Wednesday, February 27, 2008

Heavyweight Insignificance

Heavyweight Champion Wladimir Klitschko (left), lands a jab against Sultan Ibragimov Saturday night in New York City.

Last Saturday night at the most famous arena in sports, an event took place that once would have captivated a nation. Nearly 37 years ago, Muhammad Ali met Joe Frazier to compete for the most cherished prize in sports – The Heavyweight Championship of the World.

The scene was much different last weekend. At Madison Square Garden, two European heavyweights fought a contest that had fans booing from the outset. Wladimir Klitschko, considered by most the top heavyweight in the world, dispatched Sultan Ibragimov via a pedestrian twelve-round decision victory. Ibragimov, who resembled Barney Rubble more than Gene Tunney, never was able to get past the dominating jab of Klitschko. Hardly throwing a straight right hand, and never placing himself in any sort of danger, Klitschko cruised to a unanimous victory by scores of 119-110, 118-110, and 117-111. My scorecard was similar, generously awarding Ibragimov the 1st and 10th Round.

While I could endlessly discuss the tactical happenings of this weekend’s fight, that would not be necessary. I can sum it up rather simply; two Heavyweights that most Americans could not recognize fought twelve rounds of boxing that brought little excitement or clarity to the sport. Klitschko is now the IBF and WBC Heavyweight Champion of the World, if that means anything to you. And lest I forget, Klitschko also holds the fringe IBO Heavyweight belt.

Boxing has died a slow death for over a decade now. In part because of pay-per-view, the number of young and casual fans has dropped precipitously. Imagine wanting to watch the Super Bowl, but finding out that you’d have to pay $50? I guess if it were real important, you could gather five friends and split it $10 apiece. But that takes a lot of work. The system of pay-per-view and premium stations like HBO and Showtime have enriched big time promoters Don King and Bob Arum, but their greed will contribute to the moribund state of boxing. Boxing will eventually fall into the category of horse racing, and out of the top-tier of professional sports. The sport will always be around, in part because of interest from hard-core Mexican fans. But it’s hard to find a purist boxing fan in this country outside of the early-bird buffet at Holiday House. Who will replace these fans in 25 years?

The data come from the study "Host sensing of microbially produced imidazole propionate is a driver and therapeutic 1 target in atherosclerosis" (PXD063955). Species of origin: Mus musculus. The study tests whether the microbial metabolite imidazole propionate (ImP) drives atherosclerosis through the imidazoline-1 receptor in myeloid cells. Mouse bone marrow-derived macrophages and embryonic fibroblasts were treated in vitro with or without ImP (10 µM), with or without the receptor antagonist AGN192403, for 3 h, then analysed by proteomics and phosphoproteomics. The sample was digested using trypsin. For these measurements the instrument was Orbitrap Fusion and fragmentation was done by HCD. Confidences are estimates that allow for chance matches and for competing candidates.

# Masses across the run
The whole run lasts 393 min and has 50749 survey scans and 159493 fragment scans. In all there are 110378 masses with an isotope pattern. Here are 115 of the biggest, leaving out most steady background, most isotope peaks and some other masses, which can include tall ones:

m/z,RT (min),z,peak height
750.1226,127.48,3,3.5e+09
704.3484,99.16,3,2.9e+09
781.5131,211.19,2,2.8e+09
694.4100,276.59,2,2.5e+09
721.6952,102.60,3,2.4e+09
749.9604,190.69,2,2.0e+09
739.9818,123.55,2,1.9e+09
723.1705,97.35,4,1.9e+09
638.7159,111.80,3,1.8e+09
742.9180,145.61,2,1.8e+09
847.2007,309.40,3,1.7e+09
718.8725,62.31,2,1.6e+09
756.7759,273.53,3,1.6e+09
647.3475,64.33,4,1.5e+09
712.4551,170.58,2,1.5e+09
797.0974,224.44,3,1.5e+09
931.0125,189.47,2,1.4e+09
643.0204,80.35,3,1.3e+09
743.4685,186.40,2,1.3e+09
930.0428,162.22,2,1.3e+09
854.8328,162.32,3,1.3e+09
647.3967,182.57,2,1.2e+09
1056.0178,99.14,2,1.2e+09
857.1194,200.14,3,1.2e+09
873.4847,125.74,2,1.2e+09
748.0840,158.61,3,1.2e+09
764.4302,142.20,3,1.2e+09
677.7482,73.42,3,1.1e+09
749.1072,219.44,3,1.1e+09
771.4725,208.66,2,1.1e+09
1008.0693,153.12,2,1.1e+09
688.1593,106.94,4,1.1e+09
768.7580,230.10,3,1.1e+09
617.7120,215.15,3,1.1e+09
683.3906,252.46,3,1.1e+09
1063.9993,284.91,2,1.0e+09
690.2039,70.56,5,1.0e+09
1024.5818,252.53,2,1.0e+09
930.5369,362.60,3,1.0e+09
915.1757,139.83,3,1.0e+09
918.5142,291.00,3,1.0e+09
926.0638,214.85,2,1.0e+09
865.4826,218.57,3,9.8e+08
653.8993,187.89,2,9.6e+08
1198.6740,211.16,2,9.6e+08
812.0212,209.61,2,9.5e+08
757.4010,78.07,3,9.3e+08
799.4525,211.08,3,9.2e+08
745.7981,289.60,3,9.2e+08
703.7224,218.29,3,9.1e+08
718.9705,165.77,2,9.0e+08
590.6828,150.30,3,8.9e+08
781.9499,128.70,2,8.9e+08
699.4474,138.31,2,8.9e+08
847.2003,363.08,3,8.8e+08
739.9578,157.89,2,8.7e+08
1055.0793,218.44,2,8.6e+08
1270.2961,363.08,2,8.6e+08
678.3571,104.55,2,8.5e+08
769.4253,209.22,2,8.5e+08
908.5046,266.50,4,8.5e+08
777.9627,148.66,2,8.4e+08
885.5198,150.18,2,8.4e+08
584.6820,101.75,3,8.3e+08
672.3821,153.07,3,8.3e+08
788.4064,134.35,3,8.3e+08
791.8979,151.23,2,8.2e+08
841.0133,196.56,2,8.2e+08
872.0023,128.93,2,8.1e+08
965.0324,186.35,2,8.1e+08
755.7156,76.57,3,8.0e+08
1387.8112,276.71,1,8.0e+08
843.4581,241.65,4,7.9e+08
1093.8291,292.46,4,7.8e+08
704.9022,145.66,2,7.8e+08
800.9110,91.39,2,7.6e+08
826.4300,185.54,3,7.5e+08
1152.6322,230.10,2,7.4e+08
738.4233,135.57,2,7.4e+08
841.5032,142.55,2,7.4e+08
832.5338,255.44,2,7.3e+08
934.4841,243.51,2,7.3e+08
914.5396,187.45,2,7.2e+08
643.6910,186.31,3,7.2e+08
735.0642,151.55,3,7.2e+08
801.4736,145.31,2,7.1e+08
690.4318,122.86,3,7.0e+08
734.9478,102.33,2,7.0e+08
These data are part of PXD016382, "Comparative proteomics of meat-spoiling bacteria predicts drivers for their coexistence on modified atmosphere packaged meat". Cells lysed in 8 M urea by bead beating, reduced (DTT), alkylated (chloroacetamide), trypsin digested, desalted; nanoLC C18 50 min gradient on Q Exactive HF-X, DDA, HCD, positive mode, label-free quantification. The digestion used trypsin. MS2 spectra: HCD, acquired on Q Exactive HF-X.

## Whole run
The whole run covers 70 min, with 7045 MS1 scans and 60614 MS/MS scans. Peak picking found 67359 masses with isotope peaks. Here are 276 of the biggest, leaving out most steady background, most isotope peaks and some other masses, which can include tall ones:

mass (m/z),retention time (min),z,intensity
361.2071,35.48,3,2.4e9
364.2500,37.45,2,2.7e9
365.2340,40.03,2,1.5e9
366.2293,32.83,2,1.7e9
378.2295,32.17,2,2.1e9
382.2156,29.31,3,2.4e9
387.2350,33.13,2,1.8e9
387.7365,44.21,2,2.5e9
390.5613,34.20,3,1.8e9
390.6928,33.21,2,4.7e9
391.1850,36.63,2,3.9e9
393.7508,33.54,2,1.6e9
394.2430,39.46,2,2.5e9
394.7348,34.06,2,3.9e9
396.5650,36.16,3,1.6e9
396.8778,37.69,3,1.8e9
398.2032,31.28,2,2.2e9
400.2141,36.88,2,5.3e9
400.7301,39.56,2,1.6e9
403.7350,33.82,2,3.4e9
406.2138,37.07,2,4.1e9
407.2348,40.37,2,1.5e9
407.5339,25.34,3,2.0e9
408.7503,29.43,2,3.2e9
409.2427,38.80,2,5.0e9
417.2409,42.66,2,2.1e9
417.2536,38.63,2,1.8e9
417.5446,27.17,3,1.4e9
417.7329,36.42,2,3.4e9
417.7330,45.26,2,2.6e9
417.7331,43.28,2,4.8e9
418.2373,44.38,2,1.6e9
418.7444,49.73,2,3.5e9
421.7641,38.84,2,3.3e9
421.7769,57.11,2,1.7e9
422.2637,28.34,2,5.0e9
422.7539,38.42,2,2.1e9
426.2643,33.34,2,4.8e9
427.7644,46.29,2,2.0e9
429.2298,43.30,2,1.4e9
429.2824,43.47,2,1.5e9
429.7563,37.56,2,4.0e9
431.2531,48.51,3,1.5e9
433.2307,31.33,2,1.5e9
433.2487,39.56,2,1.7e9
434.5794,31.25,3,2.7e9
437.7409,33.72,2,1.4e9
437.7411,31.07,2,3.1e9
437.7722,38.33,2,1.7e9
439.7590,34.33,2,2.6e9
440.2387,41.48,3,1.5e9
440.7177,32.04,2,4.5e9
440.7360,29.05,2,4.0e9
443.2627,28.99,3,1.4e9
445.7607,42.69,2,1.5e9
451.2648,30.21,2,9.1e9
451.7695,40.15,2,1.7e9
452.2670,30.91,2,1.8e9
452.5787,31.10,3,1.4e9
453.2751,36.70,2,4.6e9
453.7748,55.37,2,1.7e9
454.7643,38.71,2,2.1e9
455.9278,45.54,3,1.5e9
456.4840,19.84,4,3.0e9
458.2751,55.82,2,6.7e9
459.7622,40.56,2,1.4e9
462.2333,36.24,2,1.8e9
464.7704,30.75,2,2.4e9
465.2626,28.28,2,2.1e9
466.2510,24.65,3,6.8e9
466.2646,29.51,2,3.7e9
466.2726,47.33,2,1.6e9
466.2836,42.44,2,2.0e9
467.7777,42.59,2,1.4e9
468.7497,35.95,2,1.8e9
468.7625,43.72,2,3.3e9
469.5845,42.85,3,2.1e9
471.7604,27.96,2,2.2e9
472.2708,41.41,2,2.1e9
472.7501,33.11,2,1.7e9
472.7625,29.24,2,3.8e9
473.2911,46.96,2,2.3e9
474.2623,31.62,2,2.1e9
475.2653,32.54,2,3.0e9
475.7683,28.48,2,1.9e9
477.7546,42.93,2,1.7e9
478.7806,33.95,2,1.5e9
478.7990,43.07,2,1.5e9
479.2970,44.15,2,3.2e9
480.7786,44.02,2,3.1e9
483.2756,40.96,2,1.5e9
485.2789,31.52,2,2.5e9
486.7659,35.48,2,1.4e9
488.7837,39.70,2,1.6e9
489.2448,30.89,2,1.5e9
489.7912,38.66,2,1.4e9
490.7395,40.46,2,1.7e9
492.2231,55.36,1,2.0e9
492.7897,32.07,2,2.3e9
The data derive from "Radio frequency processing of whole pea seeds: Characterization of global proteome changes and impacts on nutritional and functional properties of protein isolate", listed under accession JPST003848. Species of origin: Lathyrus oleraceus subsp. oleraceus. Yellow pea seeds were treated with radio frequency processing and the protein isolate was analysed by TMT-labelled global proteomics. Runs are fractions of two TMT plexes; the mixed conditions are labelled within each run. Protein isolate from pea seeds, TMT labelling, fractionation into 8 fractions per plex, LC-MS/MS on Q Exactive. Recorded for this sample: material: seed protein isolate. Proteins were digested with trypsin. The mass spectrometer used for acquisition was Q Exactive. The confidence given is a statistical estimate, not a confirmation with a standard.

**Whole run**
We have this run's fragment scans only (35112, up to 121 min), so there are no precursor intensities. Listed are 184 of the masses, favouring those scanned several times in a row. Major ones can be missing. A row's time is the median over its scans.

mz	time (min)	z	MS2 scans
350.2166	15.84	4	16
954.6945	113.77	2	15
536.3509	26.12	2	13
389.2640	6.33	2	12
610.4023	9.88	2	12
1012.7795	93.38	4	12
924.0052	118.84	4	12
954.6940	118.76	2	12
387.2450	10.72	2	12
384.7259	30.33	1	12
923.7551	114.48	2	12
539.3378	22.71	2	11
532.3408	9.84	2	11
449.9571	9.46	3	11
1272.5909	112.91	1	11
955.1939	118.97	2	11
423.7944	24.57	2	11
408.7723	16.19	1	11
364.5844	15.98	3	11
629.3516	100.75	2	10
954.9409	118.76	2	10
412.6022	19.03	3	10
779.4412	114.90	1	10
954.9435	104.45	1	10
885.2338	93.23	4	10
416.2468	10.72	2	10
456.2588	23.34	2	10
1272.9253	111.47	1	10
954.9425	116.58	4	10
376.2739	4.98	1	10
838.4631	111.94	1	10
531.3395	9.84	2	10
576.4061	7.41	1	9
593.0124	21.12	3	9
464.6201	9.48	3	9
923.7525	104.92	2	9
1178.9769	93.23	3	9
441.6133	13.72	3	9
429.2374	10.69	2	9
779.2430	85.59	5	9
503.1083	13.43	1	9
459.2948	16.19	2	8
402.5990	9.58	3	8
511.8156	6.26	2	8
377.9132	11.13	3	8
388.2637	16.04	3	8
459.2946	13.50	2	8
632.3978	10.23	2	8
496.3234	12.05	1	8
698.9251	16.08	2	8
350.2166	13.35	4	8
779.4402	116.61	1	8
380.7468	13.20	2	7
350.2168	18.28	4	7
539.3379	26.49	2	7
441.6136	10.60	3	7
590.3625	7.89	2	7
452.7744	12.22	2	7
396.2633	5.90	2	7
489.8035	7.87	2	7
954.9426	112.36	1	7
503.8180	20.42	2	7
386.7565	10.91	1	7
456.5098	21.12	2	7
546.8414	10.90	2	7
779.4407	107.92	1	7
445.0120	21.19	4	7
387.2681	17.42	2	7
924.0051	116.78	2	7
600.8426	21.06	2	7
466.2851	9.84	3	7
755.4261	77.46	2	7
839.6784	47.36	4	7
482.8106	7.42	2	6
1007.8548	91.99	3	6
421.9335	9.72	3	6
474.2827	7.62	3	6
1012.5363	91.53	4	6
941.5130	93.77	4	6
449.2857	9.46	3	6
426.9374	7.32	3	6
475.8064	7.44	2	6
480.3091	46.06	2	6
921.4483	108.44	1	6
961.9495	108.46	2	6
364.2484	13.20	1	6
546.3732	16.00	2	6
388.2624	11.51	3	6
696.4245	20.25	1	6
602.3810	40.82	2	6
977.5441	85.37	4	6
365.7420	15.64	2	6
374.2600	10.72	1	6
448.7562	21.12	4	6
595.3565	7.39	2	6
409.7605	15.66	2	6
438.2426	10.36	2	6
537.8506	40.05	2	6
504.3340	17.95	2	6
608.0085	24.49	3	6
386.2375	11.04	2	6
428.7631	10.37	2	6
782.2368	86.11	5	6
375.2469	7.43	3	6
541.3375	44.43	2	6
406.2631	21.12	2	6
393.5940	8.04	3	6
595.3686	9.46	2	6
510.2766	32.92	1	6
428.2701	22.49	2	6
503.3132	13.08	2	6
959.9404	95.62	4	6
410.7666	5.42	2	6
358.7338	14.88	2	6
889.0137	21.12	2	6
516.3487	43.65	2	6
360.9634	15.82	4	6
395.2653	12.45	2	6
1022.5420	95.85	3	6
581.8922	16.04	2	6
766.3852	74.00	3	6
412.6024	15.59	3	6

The rise of mixed-martial arts, or MMA, is another nail in the coffin of boxing. I recently watched a MMA bout between local Miami street fighter Kimbo Slice and Tank Abbott from the Bank United Center in Coral Gables. Slice, a novice who got his start in backyard brawls, filled the arena and enthralled fans with his one-minute KO of the legendary Abbott. While I was not there, I could hear the excitement from watching the Showtime telecast. I can’t remember watching a boxing fight with that type of intensity. I’ll still argue that boxing is a more technical, and quite frankly civilized sport. But it’s hard to deny that MMA is the future and boxing is the past. MMA would be John F. Kennedy in 1960, opposed to the rancorous, haggard looking Richard Nixon. Hopefully boxing can make a comeback the way Nixon did, but not suffer a corrupt fall from grace.

In closing, I am personally saddened by the fall of boxing in this country. I have been a fan for nearly a decade, and am one of those people who will pay the $50 to watch a PPV attraction. However, most people in my generation will not. It’s sad, because there is so much to be excited about in the sport today. Manny Pacquiao, a Filipino fighter in the lower weight classes, is a joy to watch. He’ll be battling Juan Manuel Marquez on Mar.8, in a rematch of what was one of the most scintillating contests of 2004. Just within the past six months, fans have been treated to the ascent of a rising star – Kelly Pavlik of Youngstown, Ohio. Last year, there was the De La Hoya-Mayweather fight, which was fought at the highest skill level that I’ve seen in years.

I maintain hope that a new regime will take over the sport, one that has the forethought to plan for tomorrow and not today. But as long as the elites in the sport are raking in profits, they will not care about the sport’s future. The likes of King and Arum are charlatans and hucksters. Unlike most professional sports that have a commissioner, nobody truly runs boxing. It is controlled by rogue promoters, boxing commissions, and sanctioning organizations. I’ll finish by asking a simple question – Who is the Heavyweight Champion of the World? Stumped? Well, you would have good reason to be. Even boxing experts cannot agree on this fact. If you asked who the Super Bowl champion was, 99 percent of people would say the Giants. But in boxing, no such clarity exists.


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